BY ARAM HAMPARIAN
It’s sometimes said that the obstruction of truth and justice for the Armenian Genocide is the result of actions by the Turkish state, not a reflection of the values of Turkish society.
On the surface, this explanation might have some superficial appeal.
But upon any meaningful examination, this formulation falls apart. It dramatically oversimplifies the complex reality on the ground in Turkey, at so many levels, and ignores the deep historical and societal roots of anti-Armenian racism and violence in modern Turkish culture.
An imperfect (but perhaps useful) analogy may help shed some light on this issue: America’s brutal treatment of African Americans and Native Americans was not simply the function of governmental policy driven from above, but rather a reflection and a direct result, sadly, of very toxic and hateful cultural attitudes on race. Attitudes that created the very basis for the horrors of slavery and the genocidal massacres and ethnic-cleansing of American Indian tribes from their ancient homelands. Reading our Declaration of Independence (and its reference to “merciless Indian Savages”) or our Constitution (and its inhuman description of African Americans as three-fifths of a human being) just scratches the surface of the untold terror visited upon these peoples.
Add to this intolerance the vast American wealth drawn from centuries of slave labor and the massive theft of native lands—a parallel to the foundation of the modern Turkish economy, built upon the wealth and properties of literally hundreds of thousands of Armenian families and businesses stolen during the Armenian Genocide era—and you compound racial discrimination with deeply rooted and highly influential economic interests. A powerful combination. Hard, but not impossible, to challenge.
To our credit, as Americans—after decades of denial, demonstrations and, eventually, dialogue—we are today openly struggling with these deeply intense issues that are so closely tied to our very foundation, growth, and future as a nation. In Turkey, it is still illegal to talk about them.
Imagine Birmingham or Montgomery, Ala., at the height of Jim Crow.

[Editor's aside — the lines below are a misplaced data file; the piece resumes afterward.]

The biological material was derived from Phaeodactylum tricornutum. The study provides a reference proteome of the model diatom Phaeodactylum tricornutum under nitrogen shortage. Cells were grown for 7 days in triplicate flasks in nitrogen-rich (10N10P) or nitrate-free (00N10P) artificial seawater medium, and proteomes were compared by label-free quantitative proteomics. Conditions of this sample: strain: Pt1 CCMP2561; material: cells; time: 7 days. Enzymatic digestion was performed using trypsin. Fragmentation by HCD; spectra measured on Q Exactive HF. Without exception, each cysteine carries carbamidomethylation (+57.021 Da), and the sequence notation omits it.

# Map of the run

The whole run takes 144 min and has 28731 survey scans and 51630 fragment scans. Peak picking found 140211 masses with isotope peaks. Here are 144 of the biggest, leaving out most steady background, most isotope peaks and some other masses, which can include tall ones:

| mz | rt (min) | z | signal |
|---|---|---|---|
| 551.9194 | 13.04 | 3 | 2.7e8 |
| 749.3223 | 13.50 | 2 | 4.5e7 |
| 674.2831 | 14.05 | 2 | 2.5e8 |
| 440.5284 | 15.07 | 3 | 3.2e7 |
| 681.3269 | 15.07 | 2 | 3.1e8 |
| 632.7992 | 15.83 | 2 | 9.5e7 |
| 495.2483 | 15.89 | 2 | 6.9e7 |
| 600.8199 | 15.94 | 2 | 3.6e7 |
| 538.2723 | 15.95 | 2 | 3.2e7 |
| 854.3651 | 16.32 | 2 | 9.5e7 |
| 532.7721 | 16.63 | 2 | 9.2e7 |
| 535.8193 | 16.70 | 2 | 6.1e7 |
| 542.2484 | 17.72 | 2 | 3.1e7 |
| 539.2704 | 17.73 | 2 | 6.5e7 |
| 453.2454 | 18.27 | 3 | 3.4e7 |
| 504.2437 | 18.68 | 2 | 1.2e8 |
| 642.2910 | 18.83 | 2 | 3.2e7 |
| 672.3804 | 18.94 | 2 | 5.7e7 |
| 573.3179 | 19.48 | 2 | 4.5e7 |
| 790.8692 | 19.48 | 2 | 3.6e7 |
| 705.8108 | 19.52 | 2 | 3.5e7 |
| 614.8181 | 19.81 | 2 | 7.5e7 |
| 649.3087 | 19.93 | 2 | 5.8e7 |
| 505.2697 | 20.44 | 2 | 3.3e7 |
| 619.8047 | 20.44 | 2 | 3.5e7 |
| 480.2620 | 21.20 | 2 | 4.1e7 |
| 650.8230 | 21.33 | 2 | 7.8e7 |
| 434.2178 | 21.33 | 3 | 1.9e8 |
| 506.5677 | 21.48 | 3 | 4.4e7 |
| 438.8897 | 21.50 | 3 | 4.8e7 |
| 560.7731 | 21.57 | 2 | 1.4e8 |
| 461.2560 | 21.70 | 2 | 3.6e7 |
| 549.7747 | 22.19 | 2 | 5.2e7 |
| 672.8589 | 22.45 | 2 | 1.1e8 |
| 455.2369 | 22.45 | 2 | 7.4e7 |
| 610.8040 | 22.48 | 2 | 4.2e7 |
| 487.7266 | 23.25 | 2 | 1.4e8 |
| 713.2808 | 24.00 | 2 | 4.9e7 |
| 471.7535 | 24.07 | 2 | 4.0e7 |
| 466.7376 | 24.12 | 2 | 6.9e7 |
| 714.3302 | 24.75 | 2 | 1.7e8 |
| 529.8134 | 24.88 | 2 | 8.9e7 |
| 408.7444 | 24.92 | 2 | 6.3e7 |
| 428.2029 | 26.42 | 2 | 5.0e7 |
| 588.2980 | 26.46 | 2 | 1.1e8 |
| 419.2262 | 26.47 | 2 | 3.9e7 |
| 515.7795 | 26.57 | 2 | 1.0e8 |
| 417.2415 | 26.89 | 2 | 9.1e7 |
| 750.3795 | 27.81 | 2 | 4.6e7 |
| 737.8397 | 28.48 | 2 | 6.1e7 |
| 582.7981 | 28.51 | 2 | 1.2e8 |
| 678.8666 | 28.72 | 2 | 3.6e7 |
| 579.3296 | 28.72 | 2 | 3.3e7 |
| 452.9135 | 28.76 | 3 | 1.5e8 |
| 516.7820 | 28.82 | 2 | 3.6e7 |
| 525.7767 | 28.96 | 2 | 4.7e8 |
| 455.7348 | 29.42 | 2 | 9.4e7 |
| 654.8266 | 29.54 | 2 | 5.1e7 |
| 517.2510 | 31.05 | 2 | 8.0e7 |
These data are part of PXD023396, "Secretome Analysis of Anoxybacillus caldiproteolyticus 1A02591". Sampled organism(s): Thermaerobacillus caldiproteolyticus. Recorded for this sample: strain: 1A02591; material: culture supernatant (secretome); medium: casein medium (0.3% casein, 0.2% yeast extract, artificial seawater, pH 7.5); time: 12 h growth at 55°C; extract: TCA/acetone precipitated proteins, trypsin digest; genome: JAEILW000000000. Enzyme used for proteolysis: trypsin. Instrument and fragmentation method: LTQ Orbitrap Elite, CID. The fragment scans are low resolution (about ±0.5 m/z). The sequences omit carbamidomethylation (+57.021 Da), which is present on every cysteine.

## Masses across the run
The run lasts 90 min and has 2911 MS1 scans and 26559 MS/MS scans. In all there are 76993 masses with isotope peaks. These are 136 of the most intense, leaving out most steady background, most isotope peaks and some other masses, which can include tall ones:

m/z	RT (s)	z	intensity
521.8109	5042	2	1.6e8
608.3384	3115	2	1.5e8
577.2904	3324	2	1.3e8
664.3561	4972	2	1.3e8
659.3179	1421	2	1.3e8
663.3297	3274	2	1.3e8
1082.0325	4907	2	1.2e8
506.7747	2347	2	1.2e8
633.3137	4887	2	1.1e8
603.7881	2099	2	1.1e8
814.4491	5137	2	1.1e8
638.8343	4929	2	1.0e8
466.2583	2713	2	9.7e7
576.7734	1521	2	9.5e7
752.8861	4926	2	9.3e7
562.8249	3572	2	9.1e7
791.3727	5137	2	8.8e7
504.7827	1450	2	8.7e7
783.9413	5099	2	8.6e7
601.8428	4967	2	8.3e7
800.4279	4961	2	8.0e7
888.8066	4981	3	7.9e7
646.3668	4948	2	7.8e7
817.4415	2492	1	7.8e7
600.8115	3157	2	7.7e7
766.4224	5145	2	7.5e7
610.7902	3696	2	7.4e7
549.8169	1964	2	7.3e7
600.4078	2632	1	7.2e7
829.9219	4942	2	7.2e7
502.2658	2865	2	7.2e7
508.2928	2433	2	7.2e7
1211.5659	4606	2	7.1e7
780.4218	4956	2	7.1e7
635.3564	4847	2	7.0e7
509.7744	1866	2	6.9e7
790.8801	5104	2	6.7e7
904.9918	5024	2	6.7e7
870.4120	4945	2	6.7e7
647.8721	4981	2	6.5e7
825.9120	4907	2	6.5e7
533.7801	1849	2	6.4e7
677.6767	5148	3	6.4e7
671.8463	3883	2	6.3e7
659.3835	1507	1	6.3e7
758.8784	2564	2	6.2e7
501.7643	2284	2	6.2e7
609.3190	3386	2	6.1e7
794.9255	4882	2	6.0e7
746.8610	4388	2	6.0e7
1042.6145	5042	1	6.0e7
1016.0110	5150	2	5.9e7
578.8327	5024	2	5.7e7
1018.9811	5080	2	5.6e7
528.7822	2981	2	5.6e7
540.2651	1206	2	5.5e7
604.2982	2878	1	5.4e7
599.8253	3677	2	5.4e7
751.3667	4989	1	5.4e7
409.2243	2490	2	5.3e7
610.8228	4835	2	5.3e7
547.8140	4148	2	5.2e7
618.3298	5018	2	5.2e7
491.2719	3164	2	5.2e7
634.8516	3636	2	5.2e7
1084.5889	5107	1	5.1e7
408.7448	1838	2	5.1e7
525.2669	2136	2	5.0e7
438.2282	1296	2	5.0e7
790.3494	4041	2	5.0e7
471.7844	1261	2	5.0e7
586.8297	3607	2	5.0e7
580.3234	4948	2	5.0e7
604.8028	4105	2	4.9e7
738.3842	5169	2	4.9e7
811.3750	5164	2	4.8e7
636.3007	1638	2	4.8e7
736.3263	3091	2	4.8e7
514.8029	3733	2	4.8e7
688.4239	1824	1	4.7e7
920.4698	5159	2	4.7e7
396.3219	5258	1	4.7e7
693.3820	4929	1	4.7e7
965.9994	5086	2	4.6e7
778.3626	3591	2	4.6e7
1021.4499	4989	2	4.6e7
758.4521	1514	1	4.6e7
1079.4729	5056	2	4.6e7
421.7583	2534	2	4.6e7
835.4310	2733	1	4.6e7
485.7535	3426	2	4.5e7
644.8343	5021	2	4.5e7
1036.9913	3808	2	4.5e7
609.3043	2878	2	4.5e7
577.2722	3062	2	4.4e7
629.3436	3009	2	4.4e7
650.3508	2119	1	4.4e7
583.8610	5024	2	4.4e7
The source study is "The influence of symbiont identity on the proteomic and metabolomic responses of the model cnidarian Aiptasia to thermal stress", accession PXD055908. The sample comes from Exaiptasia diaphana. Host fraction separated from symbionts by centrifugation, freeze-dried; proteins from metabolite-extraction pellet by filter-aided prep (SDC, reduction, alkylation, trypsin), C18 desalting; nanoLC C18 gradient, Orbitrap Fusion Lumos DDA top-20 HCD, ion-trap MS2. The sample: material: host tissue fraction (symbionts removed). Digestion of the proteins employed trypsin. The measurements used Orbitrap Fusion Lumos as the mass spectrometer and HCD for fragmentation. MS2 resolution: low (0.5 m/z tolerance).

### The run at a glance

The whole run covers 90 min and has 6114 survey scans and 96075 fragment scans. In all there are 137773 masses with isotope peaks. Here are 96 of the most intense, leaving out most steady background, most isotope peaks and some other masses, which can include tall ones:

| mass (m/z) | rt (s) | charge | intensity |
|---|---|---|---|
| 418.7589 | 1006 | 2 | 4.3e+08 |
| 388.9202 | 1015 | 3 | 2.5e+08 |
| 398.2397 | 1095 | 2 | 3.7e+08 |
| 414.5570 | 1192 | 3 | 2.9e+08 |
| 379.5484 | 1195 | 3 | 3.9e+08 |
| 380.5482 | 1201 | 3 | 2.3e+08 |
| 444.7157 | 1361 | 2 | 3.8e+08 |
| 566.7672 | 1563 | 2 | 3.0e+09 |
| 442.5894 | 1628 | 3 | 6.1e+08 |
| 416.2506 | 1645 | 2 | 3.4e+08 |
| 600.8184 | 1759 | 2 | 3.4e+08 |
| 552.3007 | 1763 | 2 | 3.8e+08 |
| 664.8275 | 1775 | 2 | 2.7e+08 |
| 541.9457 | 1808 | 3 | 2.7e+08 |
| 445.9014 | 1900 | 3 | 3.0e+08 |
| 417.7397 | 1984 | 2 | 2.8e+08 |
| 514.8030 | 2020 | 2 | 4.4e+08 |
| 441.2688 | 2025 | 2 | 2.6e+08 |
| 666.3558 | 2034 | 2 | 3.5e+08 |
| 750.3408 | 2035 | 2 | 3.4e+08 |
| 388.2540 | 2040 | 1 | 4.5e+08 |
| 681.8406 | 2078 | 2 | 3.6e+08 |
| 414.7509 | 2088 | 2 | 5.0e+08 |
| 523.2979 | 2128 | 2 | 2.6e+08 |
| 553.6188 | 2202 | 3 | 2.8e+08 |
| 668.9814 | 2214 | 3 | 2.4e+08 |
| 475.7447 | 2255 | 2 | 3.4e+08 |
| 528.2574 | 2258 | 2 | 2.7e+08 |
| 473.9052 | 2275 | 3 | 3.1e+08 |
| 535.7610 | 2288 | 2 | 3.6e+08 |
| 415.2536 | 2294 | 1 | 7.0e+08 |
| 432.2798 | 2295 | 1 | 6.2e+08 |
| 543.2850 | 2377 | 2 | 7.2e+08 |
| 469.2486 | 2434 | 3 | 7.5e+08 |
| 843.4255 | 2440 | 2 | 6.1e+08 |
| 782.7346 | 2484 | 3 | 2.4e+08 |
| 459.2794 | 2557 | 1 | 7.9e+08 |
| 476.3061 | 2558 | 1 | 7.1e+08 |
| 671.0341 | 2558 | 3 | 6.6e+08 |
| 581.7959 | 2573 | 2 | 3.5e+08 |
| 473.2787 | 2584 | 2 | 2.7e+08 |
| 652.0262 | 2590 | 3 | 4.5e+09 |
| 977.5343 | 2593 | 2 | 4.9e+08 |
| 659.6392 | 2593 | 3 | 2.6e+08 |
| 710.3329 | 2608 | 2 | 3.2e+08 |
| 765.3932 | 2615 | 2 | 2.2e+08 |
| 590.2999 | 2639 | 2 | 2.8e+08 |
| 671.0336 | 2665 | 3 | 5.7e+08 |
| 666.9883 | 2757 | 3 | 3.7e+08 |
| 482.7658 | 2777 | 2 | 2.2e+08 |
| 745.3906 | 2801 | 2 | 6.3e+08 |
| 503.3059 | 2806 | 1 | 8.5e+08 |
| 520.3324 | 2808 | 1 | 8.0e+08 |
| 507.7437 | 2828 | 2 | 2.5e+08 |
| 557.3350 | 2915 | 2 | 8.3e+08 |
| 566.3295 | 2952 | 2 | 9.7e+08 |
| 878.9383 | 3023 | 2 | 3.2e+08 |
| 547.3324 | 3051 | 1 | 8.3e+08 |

Imagine a time in American history, thankfully behind us now, when segregationists openly celebrated Klan lynchings, and school children were raised to revel in old-school Westerns that demonized American Indians and glorified their destruction.
Well, sadly, that is where Turkey stands today.
In modern Turkey, Hrant Dink’s killer is treated like a hero, and those guilty of his assassination are let free. Armenians are regularly threatened with renewed deportations, the remaining Christian heritage of Anatolia is being systematically erased, and the country’s most popular films and books are about scapegoating and striking down treasonous minorities.
There are, of course, Turks who line up on the side of the angels. Unfortunately, however, U.S. policy toward Ankara has long been to play to the lowest common denominator, backing demagogues who appeal to their population’s basest instincts, at the expense of the small but growing number of brave souls who are struggling and sacrificing for the simple freedom to speak and act in pursuit of their country’s highest aspirations.
Turkey today is not a post-genocidal state, but a pre-genocidal society, angrily lashing out at its imagined enemies and, it would seem, seeking out its next target. The remaining Armenians on the soil of present-day Turkey – reminders of the unfinished work of Turkey’s last genocide – are high on this list, as, of course, are the Kurds, the most likely victim of its next.
The bottom line is that what is needed is not simply a change in Turkey’s policies, but rather a profound, long-term movement driven by both international and domestic pressure to rehabilitate Turkey into a modern, tolerant, and pluralist society that—as proof of its reform—willingly forfeits the fruits of its genocidal crimes.
Any less would be a disservice to Turkey’s victims, to Turkey’s neighbors, and to Turkey’s own citizens.